Assessing the negative impacts of municipal fines and fees on residents

Whether triggered by courts, unpaid bills for city services, or other administrative actions, municipal fines and fees can impose a crushing burden on low-income residents, particularly residents of color. Aggressive debt collection practices many cities use can further exacerbate this financial strain. Unpaid fines and fees can quickly snowball, leading to escalated fines, driver’s license suspensions or even jail time. Economic instability resulting from court debt and imprisonment can have long-term detrimental impacts on the life trajectory of individuals and their families, creating barriers to housing, employment, food access, medical care, and overall well-being.

City governments can be champions of strengthening financial security for families through reimagined debt collection practices, equitable ability to pay processes and increased access to financial empowerment services.

The COVID-19 pandemic caused many cities to rethink how they levy and collect municipal fines and fees from vulnerable residents. Cities suspended or eliminated penalties, reinstated suspended licenses, or offered flexible payment plans to respond to the economic crisis resulting from the pandemic.

New federal funding opportunities such as the American Rescue Plan Act (ARPA) provide cities with opportunities to reform policies that have historically upended the financial security of residents.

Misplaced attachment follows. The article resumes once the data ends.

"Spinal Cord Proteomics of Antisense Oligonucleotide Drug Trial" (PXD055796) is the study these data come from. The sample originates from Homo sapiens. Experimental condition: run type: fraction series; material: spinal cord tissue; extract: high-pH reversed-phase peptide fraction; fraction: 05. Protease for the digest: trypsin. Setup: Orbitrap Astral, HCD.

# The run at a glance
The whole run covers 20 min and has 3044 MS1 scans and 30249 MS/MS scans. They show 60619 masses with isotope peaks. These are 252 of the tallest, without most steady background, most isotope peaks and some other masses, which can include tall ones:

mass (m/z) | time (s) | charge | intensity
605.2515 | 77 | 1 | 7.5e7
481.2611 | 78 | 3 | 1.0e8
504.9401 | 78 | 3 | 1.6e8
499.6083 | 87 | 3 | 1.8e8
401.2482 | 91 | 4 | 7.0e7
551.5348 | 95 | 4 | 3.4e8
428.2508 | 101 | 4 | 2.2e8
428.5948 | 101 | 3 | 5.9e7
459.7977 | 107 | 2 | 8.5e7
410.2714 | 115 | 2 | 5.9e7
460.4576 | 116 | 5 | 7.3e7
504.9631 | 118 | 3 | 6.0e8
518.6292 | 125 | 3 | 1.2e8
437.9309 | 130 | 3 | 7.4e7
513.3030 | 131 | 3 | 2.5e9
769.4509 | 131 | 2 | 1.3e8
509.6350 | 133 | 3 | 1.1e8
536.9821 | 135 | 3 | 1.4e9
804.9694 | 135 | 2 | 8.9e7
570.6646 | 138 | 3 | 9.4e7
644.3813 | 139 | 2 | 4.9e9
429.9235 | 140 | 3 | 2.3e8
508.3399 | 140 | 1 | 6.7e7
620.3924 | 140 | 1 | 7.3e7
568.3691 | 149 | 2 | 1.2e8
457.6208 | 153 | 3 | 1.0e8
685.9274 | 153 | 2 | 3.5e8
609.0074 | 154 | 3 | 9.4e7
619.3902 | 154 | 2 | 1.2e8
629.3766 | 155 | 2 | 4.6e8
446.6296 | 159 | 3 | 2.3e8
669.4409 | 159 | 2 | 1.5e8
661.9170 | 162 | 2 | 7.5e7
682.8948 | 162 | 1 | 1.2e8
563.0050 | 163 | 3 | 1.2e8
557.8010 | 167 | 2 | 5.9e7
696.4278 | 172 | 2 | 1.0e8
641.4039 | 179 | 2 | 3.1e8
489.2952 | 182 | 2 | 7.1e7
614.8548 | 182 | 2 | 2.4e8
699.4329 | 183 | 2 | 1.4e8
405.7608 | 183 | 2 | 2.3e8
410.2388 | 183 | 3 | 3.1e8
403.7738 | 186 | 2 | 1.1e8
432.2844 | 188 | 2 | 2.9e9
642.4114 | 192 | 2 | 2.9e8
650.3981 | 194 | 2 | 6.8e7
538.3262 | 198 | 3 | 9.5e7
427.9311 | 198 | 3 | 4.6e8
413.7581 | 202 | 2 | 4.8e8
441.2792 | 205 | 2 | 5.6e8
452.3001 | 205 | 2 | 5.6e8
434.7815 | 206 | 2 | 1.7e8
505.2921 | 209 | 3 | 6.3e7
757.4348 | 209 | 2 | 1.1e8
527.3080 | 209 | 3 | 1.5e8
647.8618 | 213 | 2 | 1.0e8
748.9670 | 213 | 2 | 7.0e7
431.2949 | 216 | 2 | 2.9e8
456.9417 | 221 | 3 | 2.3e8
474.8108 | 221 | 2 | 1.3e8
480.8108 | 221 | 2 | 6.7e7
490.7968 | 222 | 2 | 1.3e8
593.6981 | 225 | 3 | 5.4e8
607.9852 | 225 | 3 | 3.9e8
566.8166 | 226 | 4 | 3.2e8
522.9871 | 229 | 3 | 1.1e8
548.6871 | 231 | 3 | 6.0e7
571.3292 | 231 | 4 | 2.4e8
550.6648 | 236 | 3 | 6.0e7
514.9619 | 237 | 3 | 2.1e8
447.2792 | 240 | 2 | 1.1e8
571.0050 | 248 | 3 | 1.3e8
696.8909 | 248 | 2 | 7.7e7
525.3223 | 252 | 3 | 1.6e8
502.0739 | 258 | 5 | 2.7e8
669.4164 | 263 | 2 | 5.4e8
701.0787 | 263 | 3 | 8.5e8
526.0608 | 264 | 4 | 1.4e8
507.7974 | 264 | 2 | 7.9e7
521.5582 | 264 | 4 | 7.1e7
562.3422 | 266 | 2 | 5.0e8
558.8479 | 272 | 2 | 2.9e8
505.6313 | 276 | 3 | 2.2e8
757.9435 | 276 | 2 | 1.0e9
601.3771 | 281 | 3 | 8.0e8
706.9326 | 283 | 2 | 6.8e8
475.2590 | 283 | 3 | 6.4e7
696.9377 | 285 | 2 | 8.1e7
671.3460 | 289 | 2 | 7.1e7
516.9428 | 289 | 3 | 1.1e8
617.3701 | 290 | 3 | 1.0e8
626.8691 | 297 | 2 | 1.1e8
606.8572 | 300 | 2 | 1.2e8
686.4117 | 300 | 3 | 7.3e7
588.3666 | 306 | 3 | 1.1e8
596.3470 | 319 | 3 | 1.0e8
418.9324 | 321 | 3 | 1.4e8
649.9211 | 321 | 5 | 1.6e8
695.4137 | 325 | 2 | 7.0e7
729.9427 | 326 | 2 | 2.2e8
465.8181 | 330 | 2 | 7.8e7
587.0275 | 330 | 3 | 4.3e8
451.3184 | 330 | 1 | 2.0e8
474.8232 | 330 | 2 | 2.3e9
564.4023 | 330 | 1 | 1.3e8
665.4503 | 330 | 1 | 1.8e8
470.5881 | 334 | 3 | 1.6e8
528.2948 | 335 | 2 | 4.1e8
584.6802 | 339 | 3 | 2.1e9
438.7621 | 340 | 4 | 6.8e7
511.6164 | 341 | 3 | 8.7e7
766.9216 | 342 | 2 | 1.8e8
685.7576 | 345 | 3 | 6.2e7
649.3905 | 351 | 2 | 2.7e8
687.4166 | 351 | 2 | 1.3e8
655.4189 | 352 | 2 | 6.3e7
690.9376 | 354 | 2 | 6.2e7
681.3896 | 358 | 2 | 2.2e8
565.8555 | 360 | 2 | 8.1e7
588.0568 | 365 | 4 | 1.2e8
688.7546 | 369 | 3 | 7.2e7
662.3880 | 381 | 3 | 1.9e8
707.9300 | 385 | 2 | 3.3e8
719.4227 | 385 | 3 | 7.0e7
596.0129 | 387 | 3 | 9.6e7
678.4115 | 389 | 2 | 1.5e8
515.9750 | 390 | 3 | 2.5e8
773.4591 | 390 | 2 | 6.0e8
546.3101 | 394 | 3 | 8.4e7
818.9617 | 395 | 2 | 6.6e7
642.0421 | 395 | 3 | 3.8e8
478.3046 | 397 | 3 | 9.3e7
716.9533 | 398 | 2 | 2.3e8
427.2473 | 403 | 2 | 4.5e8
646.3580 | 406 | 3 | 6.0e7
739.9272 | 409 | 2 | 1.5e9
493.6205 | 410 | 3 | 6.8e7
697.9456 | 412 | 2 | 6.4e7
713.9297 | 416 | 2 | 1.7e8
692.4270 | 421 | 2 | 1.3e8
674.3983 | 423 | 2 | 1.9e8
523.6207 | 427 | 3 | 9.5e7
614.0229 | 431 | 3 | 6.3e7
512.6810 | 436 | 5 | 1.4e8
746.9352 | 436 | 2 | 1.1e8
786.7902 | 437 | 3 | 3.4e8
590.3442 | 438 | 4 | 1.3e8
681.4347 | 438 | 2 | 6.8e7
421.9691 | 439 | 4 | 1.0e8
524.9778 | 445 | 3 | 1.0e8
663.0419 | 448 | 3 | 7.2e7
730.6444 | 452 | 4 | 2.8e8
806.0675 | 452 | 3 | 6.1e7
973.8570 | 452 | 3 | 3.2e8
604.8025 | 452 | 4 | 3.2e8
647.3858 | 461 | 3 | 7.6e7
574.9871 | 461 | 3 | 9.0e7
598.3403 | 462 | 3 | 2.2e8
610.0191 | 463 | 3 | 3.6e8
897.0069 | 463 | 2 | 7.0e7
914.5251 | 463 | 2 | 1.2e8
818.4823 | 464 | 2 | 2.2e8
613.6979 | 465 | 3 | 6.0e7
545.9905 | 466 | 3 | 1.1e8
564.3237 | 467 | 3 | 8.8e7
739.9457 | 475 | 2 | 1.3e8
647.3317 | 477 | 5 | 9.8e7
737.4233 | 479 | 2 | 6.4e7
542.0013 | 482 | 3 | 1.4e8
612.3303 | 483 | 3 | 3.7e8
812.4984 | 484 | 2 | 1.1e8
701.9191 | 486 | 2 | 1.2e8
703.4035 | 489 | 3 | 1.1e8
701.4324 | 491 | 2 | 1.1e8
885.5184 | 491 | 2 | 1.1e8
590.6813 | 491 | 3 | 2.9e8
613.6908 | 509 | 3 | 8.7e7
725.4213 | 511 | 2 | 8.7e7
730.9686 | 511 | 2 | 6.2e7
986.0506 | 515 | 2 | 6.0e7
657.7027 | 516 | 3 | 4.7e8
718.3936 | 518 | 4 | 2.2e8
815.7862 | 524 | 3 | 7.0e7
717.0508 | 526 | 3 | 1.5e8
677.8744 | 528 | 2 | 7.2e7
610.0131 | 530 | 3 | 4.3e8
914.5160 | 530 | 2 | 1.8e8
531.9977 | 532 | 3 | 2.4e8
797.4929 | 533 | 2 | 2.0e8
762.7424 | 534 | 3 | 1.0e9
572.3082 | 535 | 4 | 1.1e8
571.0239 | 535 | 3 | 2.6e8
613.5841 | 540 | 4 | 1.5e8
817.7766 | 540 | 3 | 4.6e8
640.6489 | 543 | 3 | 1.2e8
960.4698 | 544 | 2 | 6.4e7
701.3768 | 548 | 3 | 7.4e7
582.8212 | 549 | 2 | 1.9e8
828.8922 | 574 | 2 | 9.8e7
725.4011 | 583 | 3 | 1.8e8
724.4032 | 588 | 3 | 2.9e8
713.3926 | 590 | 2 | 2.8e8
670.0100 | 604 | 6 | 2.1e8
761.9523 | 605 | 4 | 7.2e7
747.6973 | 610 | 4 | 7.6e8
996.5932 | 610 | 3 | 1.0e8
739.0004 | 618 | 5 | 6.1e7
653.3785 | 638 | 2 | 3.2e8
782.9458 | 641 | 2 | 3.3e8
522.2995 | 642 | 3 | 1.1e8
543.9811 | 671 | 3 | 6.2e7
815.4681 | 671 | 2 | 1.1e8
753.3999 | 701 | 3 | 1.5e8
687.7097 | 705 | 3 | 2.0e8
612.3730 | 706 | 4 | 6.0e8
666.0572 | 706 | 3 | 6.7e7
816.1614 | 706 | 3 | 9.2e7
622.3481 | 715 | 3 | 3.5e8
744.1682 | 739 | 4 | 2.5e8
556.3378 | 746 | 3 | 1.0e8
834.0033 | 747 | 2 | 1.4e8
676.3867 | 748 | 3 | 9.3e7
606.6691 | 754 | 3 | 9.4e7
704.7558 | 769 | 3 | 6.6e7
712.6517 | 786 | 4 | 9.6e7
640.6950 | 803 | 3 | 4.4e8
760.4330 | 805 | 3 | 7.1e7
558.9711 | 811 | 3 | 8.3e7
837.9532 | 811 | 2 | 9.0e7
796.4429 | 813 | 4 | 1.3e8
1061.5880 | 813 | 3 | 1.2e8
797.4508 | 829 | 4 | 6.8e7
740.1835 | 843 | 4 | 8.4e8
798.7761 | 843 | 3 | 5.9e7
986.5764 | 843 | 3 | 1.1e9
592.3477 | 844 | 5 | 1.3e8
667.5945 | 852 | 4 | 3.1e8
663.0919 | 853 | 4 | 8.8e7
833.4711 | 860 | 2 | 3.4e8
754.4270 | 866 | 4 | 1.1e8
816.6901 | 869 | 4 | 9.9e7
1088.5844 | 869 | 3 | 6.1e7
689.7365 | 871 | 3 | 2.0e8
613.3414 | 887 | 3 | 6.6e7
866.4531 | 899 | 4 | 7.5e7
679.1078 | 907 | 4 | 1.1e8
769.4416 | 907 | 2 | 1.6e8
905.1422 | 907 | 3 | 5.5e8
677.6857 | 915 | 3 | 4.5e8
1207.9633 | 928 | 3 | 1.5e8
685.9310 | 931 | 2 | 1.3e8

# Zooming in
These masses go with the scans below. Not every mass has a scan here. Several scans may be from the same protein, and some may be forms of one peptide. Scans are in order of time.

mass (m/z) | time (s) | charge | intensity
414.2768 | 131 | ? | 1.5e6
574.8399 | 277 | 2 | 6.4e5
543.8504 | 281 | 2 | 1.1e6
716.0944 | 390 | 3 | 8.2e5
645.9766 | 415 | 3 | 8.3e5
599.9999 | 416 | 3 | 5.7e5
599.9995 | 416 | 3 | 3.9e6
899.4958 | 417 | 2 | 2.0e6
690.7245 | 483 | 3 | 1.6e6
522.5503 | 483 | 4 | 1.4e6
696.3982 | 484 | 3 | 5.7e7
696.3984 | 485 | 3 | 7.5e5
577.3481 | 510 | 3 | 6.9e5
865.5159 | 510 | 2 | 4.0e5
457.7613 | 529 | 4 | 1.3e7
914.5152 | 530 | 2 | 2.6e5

About CAFFE

With support from JPMorgan Chase and Co., the National League of Cities (NLC) Institute for Youth, Education, and Families launched Cities Addressing Fines and Fees Equitably (CAFFE) Project in 2019 to help municipalities assess and address the negative impacts of municipal fines and fees on residents.

The inaugural cohort of CAFFE cities between 2019-2021 included: Aurora, Colo., Baton Rouge, La., Durham, N.C., Lansing, Mich., Nashville, Tenn. and Saint Paul, Minn.

In 2022, NLC will support a new cohort of cities in reducing the negative impact of fines and fees. Drawing upon lessons from its LIFT-UP program which successfully assisted cities in reducing residents’ water utility debt, this new effort helps cities:

  • assess fines and fees with a focus on reforming inequitable policies in the court system;
  • learn new ways to reduce inequities in how fines and fees are imposed; and
  • develop new collections models that connect residents in debt with services that improve their financial health.

Stay tuned to hear about a new opportunity for local elected leaders to apply to participate in a multiphase initiative designed to foster equitable fine and fee policies and increased access to financial empowerment services.

For more information, please review the resources linked to this page or contact eofe@nlc.org